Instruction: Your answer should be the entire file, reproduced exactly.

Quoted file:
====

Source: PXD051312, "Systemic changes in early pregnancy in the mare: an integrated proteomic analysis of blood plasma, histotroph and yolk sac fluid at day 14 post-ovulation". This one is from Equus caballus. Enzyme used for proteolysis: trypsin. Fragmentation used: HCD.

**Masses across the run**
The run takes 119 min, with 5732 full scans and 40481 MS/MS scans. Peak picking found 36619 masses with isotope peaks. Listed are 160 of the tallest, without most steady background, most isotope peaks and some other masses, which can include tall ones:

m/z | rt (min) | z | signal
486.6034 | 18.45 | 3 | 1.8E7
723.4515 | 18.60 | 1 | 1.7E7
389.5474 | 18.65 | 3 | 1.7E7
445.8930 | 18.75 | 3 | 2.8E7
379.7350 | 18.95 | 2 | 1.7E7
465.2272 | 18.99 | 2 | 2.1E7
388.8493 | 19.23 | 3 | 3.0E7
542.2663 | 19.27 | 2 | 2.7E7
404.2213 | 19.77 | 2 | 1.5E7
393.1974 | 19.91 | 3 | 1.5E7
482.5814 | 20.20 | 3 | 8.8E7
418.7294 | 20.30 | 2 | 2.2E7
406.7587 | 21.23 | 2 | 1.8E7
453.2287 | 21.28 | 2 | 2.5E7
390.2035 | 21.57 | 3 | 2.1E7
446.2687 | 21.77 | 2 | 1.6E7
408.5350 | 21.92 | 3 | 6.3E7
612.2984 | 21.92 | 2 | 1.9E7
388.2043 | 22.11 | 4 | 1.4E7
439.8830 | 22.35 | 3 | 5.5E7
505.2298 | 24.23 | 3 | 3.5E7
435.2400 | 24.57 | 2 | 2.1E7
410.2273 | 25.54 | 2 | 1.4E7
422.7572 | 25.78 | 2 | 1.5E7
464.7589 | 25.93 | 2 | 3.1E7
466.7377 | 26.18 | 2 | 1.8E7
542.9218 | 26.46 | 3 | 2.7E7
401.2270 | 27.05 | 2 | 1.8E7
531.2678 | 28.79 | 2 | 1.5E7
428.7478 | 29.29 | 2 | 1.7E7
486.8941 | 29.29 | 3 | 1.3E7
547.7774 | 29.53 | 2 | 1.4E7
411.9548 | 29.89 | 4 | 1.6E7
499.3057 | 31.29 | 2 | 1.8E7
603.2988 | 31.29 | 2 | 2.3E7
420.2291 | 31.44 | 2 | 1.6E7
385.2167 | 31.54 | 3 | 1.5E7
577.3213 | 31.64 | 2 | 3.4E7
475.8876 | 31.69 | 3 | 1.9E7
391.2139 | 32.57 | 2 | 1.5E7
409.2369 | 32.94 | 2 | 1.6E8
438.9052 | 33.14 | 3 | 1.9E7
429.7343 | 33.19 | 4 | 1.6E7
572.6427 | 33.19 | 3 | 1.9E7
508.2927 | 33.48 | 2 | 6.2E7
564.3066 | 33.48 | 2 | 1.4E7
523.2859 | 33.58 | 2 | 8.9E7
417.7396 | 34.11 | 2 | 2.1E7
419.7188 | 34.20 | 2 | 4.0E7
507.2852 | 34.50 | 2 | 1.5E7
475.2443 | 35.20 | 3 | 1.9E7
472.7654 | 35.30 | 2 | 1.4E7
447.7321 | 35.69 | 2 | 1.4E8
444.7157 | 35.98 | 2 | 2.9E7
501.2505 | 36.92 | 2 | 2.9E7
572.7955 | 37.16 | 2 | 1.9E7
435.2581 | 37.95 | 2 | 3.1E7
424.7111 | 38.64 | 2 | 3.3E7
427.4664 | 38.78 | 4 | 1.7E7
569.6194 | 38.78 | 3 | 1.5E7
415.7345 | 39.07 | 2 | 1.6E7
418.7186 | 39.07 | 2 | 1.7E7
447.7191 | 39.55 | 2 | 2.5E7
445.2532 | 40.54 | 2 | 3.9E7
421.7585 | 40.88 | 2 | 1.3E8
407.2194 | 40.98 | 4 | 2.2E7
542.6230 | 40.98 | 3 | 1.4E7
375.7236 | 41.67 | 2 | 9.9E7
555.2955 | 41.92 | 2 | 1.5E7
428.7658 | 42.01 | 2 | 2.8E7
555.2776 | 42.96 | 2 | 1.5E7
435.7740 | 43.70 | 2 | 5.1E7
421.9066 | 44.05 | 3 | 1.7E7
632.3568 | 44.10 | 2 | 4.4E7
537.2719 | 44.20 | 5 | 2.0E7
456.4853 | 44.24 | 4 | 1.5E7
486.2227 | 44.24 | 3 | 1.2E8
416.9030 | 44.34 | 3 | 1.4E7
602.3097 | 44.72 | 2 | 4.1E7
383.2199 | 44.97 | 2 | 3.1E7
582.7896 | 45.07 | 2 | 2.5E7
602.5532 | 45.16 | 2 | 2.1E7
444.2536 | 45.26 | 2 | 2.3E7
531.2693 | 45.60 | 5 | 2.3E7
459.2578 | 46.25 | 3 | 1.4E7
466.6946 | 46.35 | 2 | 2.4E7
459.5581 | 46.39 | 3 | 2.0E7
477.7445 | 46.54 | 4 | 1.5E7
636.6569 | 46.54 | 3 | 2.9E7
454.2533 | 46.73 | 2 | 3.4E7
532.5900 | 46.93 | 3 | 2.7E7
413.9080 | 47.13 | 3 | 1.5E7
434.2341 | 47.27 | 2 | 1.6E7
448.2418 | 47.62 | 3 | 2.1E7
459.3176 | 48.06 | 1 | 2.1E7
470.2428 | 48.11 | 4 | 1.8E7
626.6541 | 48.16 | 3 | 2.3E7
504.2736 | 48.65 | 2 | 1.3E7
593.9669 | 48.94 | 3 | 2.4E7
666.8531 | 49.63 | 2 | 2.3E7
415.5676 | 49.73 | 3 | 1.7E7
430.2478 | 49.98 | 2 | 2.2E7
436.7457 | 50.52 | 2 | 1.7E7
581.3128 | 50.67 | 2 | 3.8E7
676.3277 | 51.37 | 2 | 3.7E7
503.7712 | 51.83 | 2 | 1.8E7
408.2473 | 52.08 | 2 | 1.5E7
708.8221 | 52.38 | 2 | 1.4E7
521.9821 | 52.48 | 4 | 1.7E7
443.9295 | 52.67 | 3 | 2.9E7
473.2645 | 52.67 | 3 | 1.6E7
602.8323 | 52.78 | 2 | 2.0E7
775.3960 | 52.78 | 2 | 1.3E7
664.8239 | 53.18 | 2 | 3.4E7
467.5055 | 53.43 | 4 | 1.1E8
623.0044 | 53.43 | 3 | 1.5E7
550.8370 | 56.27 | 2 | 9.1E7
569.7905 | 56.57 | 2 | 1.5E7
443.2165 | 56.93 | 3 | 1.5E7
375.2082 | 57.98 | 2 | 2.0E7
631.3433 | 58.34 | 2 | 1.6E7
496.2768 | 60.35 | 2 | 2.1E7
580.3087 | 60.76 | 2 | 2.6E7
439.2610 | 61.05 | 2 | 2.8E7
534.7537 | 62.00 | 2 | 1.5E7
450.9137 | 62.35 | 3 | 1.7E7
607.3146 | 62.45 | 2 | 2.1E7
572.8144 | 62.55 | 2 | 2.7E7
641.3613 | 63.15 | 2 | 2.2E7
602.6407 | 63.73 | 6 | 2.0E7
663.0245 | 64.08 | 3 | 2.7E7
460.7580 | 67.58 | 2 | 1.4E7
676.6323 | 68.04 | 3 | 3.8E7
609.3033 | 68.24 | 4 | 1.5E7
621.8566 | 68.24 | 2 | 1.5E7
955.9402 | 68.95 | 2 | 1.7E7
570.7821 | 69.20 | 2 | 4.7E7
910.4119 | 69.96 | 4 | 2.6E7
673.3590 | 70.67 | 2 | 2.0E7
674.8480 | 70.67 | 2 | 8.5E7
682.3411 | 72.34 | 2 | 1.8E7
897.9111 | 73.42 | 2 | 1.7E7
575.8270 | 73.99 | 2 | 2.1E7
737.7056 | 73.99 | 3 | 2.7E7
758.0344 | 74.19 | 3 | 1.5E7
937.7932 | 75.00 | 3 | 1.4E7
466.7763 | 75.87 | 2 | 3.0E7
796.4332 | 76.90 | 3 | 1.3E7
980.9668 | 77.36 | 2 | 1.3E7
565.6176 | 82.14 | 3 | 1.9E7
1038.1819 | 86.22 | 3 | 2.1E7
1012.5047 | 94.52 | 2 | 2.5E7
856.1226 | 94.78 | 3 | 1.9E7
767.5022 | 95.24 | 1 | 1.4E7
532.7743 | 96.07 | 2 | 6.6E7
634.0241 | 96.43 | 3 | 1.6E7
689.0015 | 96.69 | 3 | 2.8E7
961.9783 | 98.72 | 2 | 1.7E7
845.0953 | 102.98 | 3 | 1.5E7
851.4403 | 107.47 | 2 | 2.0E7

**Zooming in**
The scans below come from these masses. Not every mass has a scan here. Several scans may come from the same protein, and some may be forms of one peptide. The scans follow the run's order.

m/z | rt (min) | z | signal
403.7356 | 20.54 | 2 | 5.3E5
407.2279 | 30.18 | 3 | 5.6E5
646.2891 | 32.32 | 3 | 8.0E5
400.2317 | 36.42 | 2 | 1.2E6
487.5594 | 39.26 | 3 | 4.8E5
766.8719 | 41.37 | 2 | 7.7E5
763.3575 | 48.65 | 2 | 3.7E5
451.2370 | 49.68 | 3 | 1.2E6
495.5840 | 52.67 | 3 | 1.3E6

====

Source: PXD051312, "Systemic changes in early pregnancy in the mare: an integrated proteomic analysis of blood plasma, histotroph and yolk sac fluid at day 14 post-ovulation". This one is from Equus caballus. Enzyme used for proteolysis: trypsin. Fragmentation used: HCD.

**Masses across the run**
The run takes 119 min, with 5732 full scans and 40481 MS/MS scans. Peak picking found 36619 masses with isotope peaks. Listed are 160 of the tallest, without most steady background, most isotope peaks and some other masses, which can include tall ones:

m/z | rt (min) | z | signal
486.6034 | 18.45 | 3 | 1.8E7
723.4515 | 18.60 | 1 | 1.7E7
389.5474 | 18.65 | 3 | 1.7E7
445.8930 | 18.75 | 3 | 2.8E7
379.7350 | 18.95 | 2 | 1.7E7
465.2272 | 18.99 | 2 | 2.1E7
388.8493 | 19.23 | 3 | 3.0E7
542.2663 | 19.27 | 2 | 2.7E7
404.2213 | 19.77 | 2 | 1.5E7
393.1974 | 19.91 | 3 | 1.5E7
482.5814 | 20.20 | 3 | 8.8E7
418.7294 | 20.30 | 2 | 2.2E7
406.7587 | 21.23 | 2 | 1.8E7
453.2287 | 21.28 | 2 | 2.5E7
390.2035 | 21.57 | 3 | 2.1E7
446.2687 | 21.77 | 2 | 1.6E7
408.5350 | 21.92 | 3 | 6.3E7
612.2984 | 21.92 | 2 | 1.9E7
388.2043 | 22.11 | 4 | 1.4E7
439.8830 | 22.35 | 3 | 5.5E7
505.2298 | 24.23 | 3 | 3.5E7
435.2400 | 24.57 | 2 | 2.1E7
410.2273 | 25.54 | 2 | 1.4E7
422.7572 | 25.78 | 2 | 1.5E7
464.7589 | 25.93 | 2 | 3.1E7
466.7377 | 26.18 | 2 | 1.8E7
542.9218 | 26.46 | 3 | 2.7E7
401.2270 | 27.05 | 2 | 1.8E7
531.2678 | 28.79 | 2 | 1.5E7
428.7478 | 29.29 | 2 | 1.7E7
486.8941 | 29.29 | 3 | 1.3E7
547.7774 | 29.53 | 2 | 1.4E7
411.9548 | 29.89 | 4 | 1.6E7
499.3057 | 31.29 | 2 | 1.8E7
603.2988 | 31.29 | 2 | 2.3E7
420.2291 | 31.44 | 2 | 1.6E7
385.2167 | 31.54 | 3 | 1.5E7
577.3213 | 31.64 | 2 | 3.4E7
475.8876 | 31.69 | 3 | 1.9E7
391.2139 | 32.57 | 2 | 1.5E7
409.2369 | 32.94 | 2 | 1.6E8
438.9052 | 33.14 | 3 | 1.9E7
429.7343 | 33.19 | 4 | 1.6E7
572.6427 | 33.19 | 3 | 1.9E7
508.2927 | 33.48 | 2 | 6.2E7
564.3066 | 33.48 | 2 | 1.4E7
523.2859 | 33.58 | 2 | 8.9E7
417.7396 | 34.11 | 2 | 2.1E7
419.7188 | 34.20 | 2 | 4.0E7
507.2852 | 34.50 | 2 | 1.5E7
475.2443 | 35.20 | 3 | 1.9E7
472.7654 | 35.30 | 2 | 1.4E7
447.7321 | 35.69 | 2 | 1.4E8
444.7157 | 35.98 | 2 | 2.9E7
501.2505 | 36.92 | 2 | 2.9E7
572.7955 | 37.16 | 2 | 1.9E7
435.2581 | 37.95 | 2 | 3.1E7
424.7111 | 38.64 | 2 | 3.3E7
427.4664 | 38.78 | 4 | 1.7E7
569.6194 | 38.78 | 3 | 1.5E7
415.7345 | 39.07 | 2 | 1.6E7
418.7186 | 39.07 | 2 | 1.7E7
447.7191 | 39.55 | 2 | 2.5E7
445.2532 | 40.54 | 2 | 3.9E7
421.7585 | 40.88 | 2 | 1.3E8
407.2194 | 40.98 | 4 | 2.2E7
542.6230 | 40.98 | 3 | 1.4E7
375.7236 | 41.67 | 2 | 9.9E7
555.2955 | 41.92 | 2 | 1.5E7
428.7658 | 42.01 | 2 | 2.8E7
555.2776 | 42.96 | 2 | 1.5E7
435.7740 | 43.70 | 2 | 5.1E7
421.9066 | 44.05 | 3 | 1.7E7
632.3568 | 44.10 | 2 | 4.4E7
537.2719 | 44.20 | 5 | 2.0E7
456.4853 | 44.24 | 4 | 1.5E7
486.2227 | 44.24 | 3 | 1.2E8
416.9030 | 44.34 | 3 | 1.4E7
602.3097 | 44.72 | 2 | 4.1E7
383.2199 | 44.97 | 2 | 3.1E7
582.7896 | 45.07 | 2 | 2.5E7
602.5532 | 45.16 | 2 | 2.1E7
444.2536 | 45.26 | 2 | 2.3E7
531.2693 | 45.60 | 5 | 2.3E7
459.2578 | 46.25 | 3 | 1.4E7
466.6946 | 46.35 | 2 | 2.4E7
459.5581 | 46.39 | 3 | 2.0E7
477.7445 | 46.54 | 4 | 1.5E7
636.6569 | 46.54 | 3 | 2.9E7
454.2533 | 46.73 | 2 | 3.4E7
532.5900 | 46.93 | 3 | 2.7E7
413.9080 | 47.13 | 3 | 1.5E7
434.2341 | 47.27 | 2 | 1.6E7
448.2418 | 47.62 | 3 | 2.1E7
459.3176 | 48.06 | 1 | 2.1E7
470.2428 | 48.11 | 4 | 1.8E7
626.6541 | 48.16 | 3 | 2.3E7
504.2736 | 48.65 | 2 | 1.3E7
593.9669 | 48.94 | 3 | 2.4E7
666.8531 | 49.63 | 2 | 2.3E7
415.5676 | 49.73 | 3 | 1.7E7
430.2478 | 49.98 | 2 | 2.2E7
436.7457 | 50.52 | 2 | 1.7E7
581.3128 | 50.67 | 2 | 3.8E7
676.3277 | 51.37 | 2 | 3.7E7
503.7712 | 51.83 | 2 | 1.8E7
408.2473 | 52.08 | 2 | 1.5E7
708.8221 | 52.38 | 2 | 1.4E7
521.9821 | 52.48 | 4 | 1.7E7
443.9295 | 52.67 | 3 | 2.9E7
473.2645 | 52.67 | 3 | 1.6E7
602.8323 | 52.78 | 2 | 2.0E7
775.3960 | 52.78 | 2 | 1.3E7
664.8239 | 53.18 | 2 | 3.4E7
467.5055 | 53.43 | 4 | 1.1E8
623.0044 | 53.43 | 3 | 1.5E7
550.8370 | 56.27 | 2 | 9.1E7
569.7905 | 56.57 | 2 | 1.5E7
443.2165 | 56.93 | 3 | 1.5E7
375.2082 | 57.98 | 2 | 2.0E7
631.3433 | 58.34 | 2 | 1.6E7
496.2768 | 60.35 | 2 | 2.1E7
580.3087 | 60.76 | 2 | 2.6E7
439.2610 | 61.05 | 2 | 2.8E7
534.7537 | 62.00 | 2 | 1.5E7
450.9137 | 62.35 | 3 | 1.7E7
607.3146 | 62.45 | 2 | 2.1E7
572.8144 | 62.55 | 2 | 2.7E7
641.3613 | 63.15 | 2 | 2.2E7
602.6407 | 63.73 | 6 | 2.0E7
663.0245 | 64.08 | 3 | 2.7E7
460.7580 | 67.58 | 2 | 1.4E7
676.6323 | 68.04 | 3 | 3.8E7
609.3033 | 68.24 | 4 | 1.5E7
621.8566 | 68.24 | 2 | 1.5E7
955.9402 | 68.95 | 2 | 1.7E7
570.7821 | 69.20 | 2 | 4.7E7
910.4119 | 69.96 | 4 | 2.6E7
673.3590 | 70.67 | 2 | 2.0E7
674.8480 | 70.67 | 2 | 8.5E7
682.3411 | 72.34 | 2 | 1.8E7
897.9111 | 73.42 | 2 | 1.7E7
575.8270 | 73.99 | 2 | 2.1E7
737.7056 | 73.99 | 3 | 2.7E7
758.0344 | 74.19 | 3 | 1.5E7
937.7932 | 75.00 | 3 | 1.4E7
466.7763 | 75.87 | 2 | 3.0E7
796.4332 | 76.90 | 3 | 1.3E7
980.9668 | 77.36 | 2 | 1.3E7
565.6176 | 82.14 | 3 | 1.9E7
1038.1819 | 86.22 | 3 | 2.1E7
1012.5047 | 94.52 | 2 | 2.5E7
856.1226 | 94.78 | 3 | 1.9E7
767.5022 | 95.24 | 1 | 1.4E7
532.7743 | 96.07 | 2 | 6.6E7
634.0241 | 96.43 | 3 | 1.6E7
689.0015 | 96.69 | 3 | 2.8E7
961.9783 | 98.72 | 2 | 1.7E7
845.0953 | 102.98 | 3 | 1.5E7
851.4403 | 107.47 | 2 | 2.0E7

**Zooming in**
The scans below come from these masses. Not every mass has a scan here. Several scans may come from the same protein, and some may be forms of one peptide. The scans follow the run's order.

m/z | rt (min) | z | signal
403.7356 | 20.54 | 2 | 5.3E5
407.2279 | 30.18 | 3 | 5.6E5
646.2891 | 32.32 | 3 | 8.0E5
400.2317 | 36.42 | 2 | 1.2E6
487.5594 | 39.26 | 3 | 4.8E5
766.8719 | 41.37 | 2 | 7.7E5
763.3575 | 48.65 | 2 | 3.7E5
451.2370 | 49.68 | 3 | 1.2E6
495.5840 | 52.67 | 3 | 1.3E6